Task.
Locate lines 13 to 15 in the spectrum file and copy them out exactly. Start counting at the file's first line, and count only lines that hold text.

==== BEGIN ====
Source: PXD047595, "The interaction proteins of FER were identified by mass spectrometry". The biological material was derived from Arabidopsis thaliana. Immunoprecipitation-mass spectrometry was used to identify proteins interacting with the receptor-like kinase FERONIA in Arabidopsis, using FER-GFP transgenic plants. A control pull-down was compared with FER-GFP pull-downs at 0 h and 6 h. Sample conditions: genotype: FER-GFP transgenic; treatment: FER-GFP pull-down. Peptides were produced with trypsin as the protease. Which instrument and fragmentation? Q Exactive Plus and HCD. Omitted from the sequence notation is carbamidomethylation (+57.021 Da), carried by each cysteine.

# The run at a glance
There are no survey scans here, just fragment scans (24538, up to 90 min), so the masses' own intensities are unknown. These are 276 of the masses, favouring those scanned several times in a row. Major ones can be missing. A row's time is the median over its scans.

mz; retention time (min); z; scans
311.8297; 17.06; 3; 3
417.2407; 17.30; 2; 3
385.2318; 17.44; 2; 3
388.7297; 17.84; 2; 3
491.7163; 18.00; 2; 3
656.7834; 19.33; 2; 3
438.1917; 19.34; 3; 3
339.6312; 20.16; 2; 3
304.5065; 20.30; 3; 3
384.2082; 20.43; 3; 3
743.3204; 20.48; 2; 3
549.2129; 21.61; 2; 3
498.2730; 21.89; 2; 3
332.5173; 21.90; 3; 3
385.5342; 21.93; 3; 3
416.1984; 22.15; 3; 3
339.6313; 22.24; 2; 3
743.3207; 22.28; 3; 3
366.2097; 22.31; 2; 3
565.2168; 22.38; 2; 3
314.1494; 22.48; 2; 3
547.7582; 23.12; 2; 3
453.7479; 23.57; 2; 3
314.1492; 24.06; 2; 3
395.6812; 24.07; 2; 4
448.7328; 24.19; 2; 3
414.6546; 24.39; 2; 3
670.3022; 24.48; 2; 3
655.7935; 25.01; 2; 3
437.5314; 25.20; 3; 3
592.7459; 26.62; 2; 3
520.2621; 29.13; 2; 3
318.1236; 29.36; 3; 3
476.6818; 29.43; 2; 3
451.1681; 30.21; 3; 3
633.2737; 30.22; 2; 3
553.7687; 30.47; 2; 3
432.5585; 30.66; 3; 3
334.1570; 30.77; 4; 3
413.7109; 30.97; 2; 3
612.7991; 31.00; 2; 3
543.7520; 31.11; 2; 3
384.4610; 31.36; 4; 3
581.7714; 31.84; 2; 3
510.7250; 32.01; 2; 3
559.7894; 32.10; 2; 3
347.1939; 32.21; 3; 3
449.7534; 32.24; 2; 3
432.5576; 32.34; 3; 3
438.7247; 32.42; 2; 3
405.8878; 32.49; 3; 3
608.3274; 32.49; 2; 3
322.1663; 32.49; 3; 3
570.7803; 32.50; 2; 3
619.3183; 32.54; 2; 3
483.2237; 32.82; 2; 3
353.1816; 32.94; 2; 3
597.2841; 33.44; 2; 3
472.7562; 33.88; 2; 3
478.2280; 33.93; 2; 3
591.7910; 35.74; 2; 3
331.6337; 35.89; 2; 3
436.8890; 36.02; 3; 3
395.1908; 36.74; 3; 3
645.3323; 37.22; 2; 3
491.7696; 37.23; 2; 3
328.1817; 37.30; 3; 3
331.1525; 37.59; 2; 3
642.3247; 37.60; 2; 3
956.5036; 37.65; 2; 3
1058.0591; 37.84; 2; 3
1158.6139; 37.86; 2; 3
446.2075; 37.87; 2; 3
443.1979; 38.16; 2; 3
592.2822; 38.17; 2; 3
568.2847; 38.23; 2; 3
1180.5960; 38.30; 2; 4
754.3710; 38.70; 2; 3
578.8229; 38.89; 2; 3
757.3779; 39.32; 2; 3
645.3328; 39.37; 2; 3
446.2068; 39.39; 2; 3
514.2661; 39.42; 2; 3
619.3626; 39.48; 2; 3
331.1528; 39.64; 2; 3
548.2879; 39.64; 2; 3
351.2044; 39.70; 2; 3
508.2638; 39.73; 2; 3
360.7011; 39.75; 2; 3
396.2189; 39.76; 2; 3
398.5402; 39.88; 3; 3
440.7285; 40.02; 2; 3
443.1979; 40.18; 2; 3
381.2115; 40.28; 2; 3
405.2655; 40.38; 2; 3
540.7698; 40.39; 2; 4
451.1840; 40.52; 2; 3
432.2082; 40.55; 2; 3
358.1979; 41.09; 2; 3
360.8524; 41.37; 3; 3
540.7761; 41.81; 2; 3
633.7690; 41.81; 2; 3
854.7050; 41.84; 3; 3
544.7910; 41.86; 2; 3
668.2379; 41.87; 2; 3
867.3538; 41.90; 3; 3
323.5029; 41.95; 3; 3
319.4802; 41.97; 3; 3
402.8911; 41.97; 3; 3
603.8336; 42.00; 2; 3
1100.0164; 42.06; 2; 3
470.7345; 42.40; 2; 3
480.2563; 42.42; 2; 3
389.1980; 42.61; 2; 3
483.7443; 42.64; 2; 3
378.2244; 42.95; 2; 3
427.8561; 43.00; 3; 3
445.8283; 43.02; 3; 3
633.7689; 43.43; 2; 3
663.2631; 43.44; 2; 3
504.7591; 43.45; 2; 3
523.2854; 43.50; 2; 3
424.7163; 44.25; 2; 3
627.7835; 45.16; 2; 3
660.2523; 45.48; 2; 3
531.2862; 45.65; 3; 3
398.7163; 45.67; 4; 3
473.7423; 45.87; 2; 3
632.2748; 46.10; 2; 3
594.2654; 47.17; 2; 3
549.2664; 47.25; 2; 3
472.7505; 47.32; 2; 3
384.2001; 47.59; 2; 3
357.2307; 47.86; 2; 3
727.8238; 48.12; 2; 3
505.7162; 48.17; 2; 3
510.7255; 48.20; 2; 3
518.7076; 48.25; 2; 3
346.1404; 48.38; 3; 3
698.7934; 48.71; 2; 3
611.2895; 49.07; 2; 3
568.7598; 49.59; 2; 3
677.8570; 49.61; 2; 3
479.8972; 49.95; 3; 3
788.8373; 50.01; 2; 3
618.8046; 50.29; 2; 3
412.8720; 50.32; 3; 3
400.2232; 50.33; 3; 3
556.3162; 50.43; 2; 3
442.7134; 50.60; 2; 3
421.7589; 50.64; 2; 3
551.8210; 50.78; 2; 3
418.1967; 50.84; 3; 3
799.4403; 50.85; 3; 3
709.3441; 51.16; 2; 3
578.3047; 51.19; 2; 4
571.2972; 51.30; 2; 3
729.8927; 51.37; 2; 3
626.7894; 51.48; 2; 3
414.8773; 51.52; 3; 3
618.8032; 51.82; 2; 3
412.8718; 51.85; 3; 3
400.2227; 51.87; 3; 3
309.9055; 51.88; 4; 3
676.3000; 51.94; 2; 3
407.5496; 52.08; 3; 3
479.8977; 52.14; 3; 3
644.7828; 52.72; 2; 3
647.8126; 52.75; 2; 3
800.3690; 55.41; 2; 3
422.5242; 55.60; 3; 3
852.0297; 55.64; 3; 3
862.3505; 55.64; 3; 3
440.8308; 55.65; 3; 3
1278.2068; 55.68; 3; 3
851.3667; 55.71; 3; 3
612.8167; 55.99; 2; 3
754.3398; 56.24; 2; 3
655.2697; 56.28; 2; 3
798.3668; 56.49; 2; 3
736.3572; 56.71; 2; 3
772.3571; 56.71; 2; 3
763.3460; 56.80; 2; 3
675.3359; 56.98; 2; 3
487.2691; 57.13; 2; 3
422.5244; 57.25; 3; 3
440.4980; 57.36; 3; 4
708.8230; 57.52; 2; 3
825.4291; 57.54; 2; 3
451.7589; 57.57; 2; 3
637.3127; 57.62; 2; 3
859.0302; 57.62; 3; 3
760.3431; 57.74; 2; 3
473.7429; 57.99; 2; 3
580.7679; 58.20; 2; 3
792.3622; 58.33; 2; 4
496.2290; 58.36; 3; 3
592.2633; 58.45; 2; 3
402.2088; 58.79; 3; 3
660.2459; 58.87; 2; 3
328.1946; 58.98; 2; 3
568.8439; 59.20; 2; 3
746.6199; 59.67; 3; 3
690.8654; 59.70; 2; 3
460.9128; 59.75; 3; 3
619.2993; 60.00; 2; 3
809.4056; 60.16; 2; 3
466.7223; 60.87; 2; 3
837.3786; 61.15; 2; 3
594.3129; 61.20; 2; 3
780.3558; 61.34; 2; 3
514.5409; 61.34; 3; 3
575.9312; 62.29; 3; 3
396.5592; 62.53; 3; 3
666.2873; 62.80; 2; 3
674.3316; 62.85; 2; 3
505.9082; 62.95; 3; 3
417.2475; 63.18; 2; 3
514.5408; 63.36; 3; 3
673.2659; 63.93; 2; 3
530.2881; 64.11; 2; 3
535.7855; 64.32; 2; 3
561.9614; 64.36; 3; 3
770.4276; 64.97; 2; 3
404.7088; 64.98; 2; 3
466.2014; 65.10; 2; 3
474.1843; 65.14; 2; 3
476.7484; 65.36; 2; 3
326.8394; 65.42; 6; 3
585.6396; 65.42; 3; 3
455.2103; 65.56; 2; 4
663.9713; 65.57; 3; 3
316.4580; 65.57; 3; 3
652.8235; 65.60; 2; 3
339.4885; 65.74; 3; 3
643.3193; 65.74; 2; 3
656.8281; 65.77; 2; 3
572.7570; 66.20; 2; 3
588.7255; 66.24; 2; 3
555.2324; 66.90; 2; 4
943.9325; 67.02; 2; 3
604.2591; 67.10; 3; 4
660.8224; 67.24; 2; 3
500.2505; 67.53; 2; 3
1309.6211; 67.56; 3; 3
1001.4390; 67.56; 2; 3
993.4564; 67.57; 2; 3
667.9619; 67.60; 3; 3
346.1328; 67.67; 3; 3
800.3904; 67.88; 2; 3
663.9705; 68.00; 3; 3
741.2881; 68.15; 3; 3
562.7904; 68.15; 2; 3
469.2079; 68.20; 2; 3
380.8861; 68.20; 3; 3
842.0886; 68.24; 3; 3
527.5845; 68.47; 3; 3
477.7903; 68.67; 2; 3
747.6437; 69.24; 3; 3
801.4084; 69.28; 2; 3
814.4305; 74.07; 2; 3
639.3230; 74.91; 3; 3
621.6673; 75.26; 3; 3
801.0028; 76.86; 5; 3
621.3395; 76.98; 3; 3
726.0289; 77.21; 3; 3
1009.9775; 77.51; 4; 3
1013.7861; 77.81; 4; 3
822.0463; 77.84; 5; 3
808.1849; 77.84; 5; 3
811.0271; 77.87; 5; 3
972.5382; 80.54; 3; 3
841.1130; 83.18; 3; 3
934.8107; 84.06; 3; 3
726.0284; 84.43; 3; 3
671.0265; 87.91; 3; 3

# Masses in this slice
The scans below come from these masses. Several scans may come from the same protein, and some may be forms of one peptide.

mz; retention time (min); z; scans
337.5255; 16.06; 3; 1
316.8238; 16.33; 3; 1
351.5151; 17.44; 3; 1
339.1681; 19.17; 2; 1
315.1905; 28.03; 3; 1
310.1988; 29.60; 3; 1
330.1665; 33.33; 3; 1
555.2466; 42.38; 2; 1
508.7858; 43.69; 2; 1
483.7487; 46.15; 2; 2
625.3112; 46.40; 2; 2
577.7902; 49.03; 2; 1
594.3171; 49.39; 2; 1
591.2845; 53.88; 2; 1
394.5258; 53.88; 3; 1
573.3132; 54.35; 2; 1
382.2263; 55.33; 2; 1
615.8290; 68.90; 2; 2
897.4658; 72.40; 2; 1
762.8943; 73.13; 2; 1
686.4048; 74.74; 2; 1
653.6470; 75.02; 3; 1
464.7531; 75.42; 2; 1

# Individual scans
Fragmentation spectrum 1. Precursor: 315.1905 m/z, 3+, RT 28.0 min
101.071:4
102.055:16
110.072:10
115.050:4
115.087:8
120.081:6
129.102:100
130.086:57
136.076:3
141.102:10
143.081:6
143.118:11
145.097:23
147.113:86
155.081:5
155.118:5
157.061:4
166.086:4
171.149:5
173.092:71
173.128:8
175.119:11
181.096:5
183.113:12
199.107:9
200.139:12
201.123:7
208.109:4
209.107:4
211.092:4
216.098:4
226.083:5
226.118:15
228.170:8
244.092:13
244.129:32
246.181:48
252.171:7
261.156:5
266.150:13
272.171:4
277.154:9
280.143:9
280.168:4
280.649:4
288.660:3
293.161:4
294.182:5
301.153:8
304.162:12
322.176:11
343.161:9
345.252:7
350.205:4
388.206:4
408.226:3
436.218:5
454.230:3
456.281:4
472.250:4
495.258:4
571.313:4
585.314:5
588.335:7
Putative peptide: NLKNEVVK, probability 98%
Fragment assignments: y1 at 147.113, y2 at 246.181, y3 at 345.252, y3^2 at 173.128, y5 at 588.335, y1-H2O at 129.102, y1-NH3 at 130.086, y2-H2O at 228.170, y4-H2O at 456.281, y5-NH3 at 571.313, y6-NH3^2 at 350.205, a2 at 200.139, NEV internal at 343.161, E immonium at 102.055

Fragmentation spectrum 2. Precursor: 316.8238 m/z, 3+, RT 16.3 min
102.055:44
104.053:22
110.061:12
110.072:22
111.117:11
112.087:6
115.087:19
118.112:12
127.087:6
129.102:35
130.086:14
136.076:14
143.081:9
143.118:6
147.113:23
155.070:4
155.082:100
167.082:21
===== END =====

304.5065; 20.30; 3; 3
384.2082; 20.43; 3; 3
743.3204; 20.48; 2; 3